According to DiLiegro, “The first thing that Dan told me was, ‘Don’t copycat Kevin Peter Hall.’ I would never be able to do that even if he had asked for it. For the design of the Predator this time around, there were a lot of key words that we used like feral, primal, animalistic, visceral, lean, and dynamic. Initially, Alec reached out to me about the design pitch of this character. I went to the studio and wore a mock-up of what we thought that this thing could potentially be. He told me to bring with me a ‘balletic svelteness’. I still don’t know what that means! I tried to give him what I thought this character would be and it turned out positive.” Gillis laughs, “I'd never seen him perform so I wanted to make sure he brought some elegance and fluidity of movement as opposed to the Hulking Stuntman School of Suit Performance. He did a great job with the note!” DiLiegro embraced what was presented to him. “The redesign of the creature granted me a creative high ceiling with how this character would move, think, feel and with Tom and Alec how it would look. It was fun creating a new road for this species of alien hunters.”
Originally, devolution of the Predator was explored. “Some of the first concepts were like a Neanderthal version, but it felt inelegant, so we went more alien, such as eye spacing a little further apart and a back swept head,” reveals Gillis. “Little touches that would not make it look like a guy.” Changes were made because of the story and to shake up the design. “Making the dreadlocks smaller took more pressure off of the back of Dane’s head,” notes Woodruff Jr. “A key thing in Dane’s performance is there were no iconic moves good or bad that he had to inherit from earlier Predators. The other thing is this was so much more mobile. The whole thing with the chase through the trees. You never feel that this new Predator is slowly walking through the woods looking for somebody to attack. It was always well-thought out. This Predator is less bulky. He’s a thinking intelligent being rather than a scary monster guy.”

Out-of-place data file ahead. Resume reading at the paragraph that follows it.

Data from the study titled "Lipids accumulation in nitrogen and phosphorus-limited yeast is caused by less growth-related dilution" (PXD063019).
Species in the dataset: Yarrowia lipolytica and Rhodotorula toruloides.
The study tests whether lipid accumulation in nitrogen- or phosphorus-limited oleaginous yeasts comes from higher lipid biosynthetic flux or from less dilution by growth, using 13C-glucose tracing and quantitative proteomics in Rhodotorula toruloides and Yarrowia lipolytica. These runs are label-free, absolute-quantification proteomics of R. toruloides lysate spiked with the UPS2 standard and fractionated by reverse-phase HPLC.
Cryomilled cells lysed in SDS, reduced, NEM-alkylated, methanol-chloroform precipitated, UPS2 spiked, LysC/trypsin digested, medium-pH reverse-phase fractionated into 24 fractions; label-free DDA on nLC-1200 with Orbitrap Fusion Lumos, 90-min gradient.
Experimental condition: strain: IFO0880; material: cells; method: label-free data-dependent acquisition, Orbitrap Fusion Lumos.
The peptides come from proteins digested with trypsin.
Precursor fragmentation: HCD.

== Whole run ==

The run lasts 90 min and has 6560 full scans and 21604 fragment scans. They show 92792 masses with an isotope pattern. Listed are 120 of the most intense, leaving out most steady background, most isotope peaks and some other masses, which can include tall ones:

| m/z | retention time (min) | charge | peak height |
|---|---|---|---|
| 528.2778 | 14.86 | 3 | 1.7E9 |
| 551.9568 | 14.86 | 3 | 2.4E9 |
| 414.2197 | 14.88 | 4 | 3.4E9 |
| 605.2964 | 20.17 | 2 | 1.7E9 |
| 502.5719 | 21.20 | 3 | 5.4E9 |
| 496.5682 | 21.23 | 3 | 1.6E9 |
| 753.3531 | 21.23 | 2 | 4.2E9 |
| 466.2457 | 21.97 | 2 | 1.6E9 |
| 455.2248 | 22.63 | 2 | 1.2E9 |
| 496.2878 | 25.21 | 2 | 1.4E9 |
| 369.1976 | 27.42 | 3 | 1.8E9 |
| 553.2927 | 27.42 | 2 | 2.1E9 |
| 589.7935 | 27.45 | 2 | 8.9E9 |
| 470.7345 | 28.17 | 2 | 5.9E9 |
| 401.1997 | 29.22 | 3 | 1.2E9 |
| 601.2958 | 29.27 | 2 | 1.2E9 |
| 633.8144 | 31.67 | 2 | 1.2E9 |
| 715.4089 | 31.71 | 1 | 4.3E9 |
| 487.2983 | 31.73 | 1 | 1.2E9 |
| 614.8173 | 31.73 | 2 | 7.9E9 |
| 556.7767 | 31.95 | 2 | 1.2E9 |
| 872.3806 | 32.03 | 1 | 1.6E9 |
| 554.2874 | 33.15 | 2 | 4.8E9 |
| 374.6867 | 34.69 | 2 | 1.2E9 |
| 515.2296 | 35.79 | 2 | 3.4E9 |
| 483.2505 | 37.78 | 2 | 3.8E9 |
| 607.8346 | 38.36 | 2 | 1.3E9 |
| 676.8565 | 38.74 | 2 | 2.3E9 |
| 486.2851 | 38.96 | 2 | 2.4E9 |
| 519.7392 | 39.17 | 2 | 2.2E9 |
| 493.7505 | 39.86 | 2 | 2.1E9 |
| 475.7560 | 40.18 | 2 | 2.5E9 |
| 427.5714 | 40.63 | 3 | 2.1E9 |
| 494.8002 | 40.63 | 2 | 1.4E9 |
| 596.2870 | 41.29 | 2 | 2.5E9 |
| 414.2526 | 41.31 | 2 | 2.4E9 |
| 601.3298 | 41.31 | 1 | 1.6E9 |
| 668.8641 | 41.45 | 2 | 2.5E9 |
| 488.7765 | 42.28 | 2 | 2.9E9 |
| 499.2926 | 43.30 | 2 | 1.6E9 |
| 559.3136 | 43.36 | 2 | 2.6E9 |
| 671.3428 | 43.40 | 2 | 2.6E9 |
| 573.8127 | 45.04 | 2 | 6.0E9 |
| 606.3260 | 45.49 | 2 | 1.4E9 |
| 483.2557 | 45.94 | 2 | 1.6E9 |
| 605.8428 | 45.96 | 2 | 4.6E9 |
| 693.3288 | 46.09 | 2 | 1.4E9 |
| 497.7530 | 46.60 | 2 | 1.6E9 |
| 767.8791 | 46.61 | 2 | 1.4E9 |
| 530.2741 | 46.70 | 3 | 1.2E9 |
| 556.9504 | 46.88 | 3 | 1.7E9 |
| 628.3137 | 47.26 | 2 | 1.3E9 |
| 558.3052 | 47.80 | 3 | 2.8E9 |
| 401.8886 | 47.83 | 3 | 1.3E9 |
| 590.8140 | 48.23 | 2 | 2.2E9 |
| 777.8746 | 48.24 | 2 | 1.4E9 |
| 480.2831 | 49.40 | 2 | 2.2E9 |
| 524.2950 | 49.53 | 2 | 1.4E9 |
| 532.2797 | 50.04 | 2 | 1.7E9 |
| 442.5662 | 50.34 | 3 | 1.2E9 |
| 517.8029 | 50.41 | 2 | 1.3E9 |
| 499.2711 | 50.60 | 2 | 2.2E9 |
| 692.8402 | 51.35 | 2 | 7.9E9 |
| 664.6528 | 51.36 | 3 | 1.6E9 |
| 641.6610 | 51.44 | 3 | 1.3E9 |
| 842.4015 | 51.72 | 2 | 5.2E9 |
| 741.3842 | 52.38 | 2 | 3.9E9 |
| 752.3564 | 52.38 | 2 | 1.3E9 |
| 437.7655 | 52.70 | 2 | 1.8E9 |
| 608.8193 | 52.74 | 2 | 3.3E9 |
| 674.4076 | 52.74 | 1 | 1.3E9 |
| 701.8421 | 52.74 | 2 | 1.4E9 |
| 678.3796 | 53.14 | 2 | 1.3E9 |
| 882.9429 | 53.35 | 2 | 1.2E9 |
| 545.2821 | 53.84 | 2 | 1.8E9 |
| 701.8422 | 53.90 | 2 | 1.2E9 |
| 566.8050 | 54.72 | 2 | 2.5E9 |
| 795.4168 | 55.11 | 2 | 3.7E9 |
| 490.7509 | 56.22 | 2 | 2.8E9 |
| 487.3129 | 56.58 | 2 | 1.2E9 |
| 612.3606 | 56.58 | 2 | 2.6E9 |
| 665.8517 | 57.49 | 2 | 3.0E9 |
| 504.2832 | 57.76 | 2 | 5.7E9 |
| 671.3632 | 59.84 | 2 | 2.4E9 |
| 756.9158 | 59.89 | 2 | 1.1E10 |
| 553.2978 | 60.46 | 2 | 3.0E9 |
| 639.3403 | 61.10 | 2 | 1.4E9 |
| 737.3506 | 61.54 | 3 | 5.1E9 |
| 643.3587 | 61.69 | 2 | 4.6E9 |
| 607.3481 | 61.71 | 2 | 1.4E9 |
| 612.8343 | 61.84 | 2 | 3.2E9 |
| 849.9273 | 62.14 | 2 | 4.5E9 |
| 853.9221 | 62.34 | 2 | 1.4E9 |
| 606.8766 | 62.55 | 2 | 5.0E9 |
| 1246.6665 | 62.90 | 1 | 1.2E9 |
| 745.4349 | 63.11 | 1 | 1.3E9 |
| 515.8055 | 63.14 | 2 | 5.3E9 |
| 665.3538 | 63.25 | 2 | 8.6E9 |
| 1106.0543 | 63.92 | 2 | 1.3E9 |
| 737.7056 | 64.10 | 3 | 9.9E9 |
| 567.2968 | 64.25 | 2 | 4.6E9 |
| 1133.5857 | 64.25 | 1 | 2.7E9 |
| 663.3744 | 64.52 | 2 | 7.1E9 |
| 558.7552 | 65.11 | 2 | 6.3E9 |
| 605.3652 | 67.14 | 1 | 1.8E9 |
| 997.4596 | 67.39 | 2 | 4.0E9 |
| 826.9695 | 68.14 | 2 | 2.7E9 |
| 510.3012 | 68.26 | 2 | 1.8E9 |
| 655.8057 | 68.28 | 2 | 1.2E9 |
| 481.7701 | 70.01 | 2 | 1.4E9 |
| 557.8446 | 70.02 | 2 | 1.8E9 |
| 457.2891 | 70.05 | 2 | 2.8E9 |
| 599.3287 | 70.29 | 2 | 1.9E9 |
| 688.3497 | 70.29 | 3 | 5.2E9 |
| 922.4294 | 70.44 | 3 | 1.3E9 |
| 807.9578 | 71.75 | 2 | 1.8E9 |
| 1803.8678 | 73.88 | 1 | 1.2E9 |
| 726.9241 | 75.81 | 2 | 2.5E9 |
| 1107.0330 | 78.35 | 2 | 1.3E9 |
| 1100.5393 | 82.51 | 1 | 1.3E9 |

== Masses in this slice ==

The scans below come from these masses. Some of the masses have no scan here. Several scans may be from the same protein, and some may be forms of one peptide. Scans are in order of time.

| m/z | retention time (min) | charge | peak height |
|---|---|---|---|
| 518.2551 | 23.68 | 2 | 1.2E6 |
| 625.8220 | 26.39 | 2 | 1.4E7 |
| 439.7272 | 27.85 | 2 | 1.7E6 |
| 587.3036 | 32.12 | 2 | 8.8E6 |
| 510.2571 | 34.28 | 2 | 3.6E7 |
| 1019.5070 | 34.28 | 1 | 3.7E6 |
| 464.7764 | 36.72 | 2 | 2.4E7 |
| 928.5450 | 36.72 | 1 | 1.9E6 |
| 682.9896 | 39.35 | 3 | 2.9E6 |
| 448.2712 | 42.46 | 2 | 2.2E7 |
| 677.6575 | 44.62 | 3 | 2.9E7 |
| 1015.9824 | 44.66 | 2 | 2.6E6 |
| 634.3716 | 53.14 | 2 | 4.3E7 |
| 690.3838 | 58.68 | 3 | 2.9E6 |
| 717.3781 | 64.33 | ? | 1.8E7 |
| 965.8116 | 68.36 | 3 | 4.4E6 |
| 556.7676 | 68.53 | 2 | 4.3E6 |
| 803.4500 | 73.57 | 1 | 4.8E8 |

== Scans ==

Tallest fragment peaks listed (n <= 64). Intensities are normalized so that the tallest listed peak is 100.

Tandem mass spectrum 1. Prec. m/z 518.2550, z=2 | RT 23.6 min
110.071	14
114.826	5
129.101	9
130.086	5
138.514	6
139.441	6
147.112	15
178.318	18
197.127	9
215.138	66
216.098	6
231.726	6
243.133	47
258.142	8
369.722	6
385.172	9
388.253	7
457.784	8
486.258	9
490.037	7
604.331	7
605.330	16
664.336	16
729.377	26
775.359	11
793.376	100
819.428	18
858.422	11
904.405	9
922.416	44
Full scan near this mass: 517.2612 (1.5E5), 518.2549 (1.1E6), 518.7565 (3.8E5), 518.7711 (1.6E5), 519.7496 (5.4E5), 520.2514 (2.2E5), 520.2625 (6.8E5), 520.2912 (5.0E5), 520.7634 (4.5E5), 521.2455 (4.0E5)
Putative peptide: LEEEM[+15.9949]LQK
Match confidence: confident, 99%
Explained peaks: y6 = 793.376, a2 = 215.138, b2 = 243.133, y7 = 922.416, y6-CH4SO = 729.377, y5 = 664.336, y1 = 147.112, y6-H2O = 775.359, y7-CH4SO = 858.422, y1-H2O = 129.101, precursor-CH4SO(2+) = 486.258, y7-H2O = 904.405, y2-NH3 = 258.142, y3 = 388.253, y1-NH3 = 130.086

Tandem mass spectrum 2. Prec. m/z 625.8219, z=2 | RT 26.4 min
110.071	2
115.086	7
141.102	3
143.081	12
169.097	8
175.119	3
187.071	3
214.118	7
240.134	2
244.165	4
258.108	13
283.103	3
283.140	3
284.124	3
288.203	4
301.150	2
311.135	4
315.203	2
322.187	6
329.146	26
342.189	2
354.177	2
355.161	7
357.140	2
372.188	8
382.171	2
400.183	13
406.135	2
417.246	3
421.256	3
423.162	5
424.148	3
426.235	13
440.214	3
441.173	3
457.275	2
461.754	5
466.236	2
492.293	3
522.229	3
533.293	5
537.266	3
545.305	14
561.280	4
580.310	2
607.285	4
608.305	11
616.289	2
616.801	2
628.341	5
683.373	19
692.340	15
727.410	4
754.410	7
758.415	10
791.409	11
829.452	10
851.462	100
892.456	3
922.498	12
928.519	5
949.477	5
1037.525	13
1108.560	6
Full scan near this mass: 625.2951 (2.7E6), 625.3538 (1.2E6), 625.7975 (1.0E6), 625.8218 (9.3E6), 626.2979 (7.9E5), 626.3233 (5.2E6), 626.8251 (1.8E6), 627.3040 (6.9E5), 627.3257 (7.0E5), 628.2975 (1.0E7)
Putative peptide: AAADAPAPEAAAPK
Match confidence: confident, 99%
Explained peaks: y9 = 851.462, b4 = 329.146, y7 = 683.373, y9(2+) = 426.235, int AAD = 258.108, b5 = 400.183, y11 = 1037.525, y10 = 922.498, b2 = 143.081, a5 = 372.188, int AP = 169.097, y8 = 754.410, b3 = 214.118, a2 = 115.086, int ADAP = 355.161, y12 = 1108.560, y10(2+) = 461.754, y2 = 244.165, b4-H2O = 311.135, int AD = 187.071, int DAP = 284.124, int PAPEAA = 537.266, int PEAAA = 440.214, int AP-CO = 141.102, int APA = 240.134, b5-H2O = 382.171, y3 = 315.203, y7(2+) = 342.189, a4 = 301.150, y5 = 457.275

Physicality drives the Predator’s performance, as there are no lines of dialogue. “I went to mime school,” remarks DiLiegro. “With this character I have task of telling a story to people nonverbally and there is an interesting factor with the Predator. You have to give the Predator a sense of personality without humanizing him. Because Predators carry this level of anonymity. I created a backstory for him. I don’t want to say it because I don’t want to create canon. It had a little hubris and maybe toyed with Naru [Amber Midthunder) too much and ultimately it got to him. It was an interesting task telling his story, what motivated him and made him fearful without using words.” Woodruff Jr. provided advice on the proper postures for the Predator. “Tom has a decorated past [as a creature suit performer] and he helped me along the way with some of those movements.”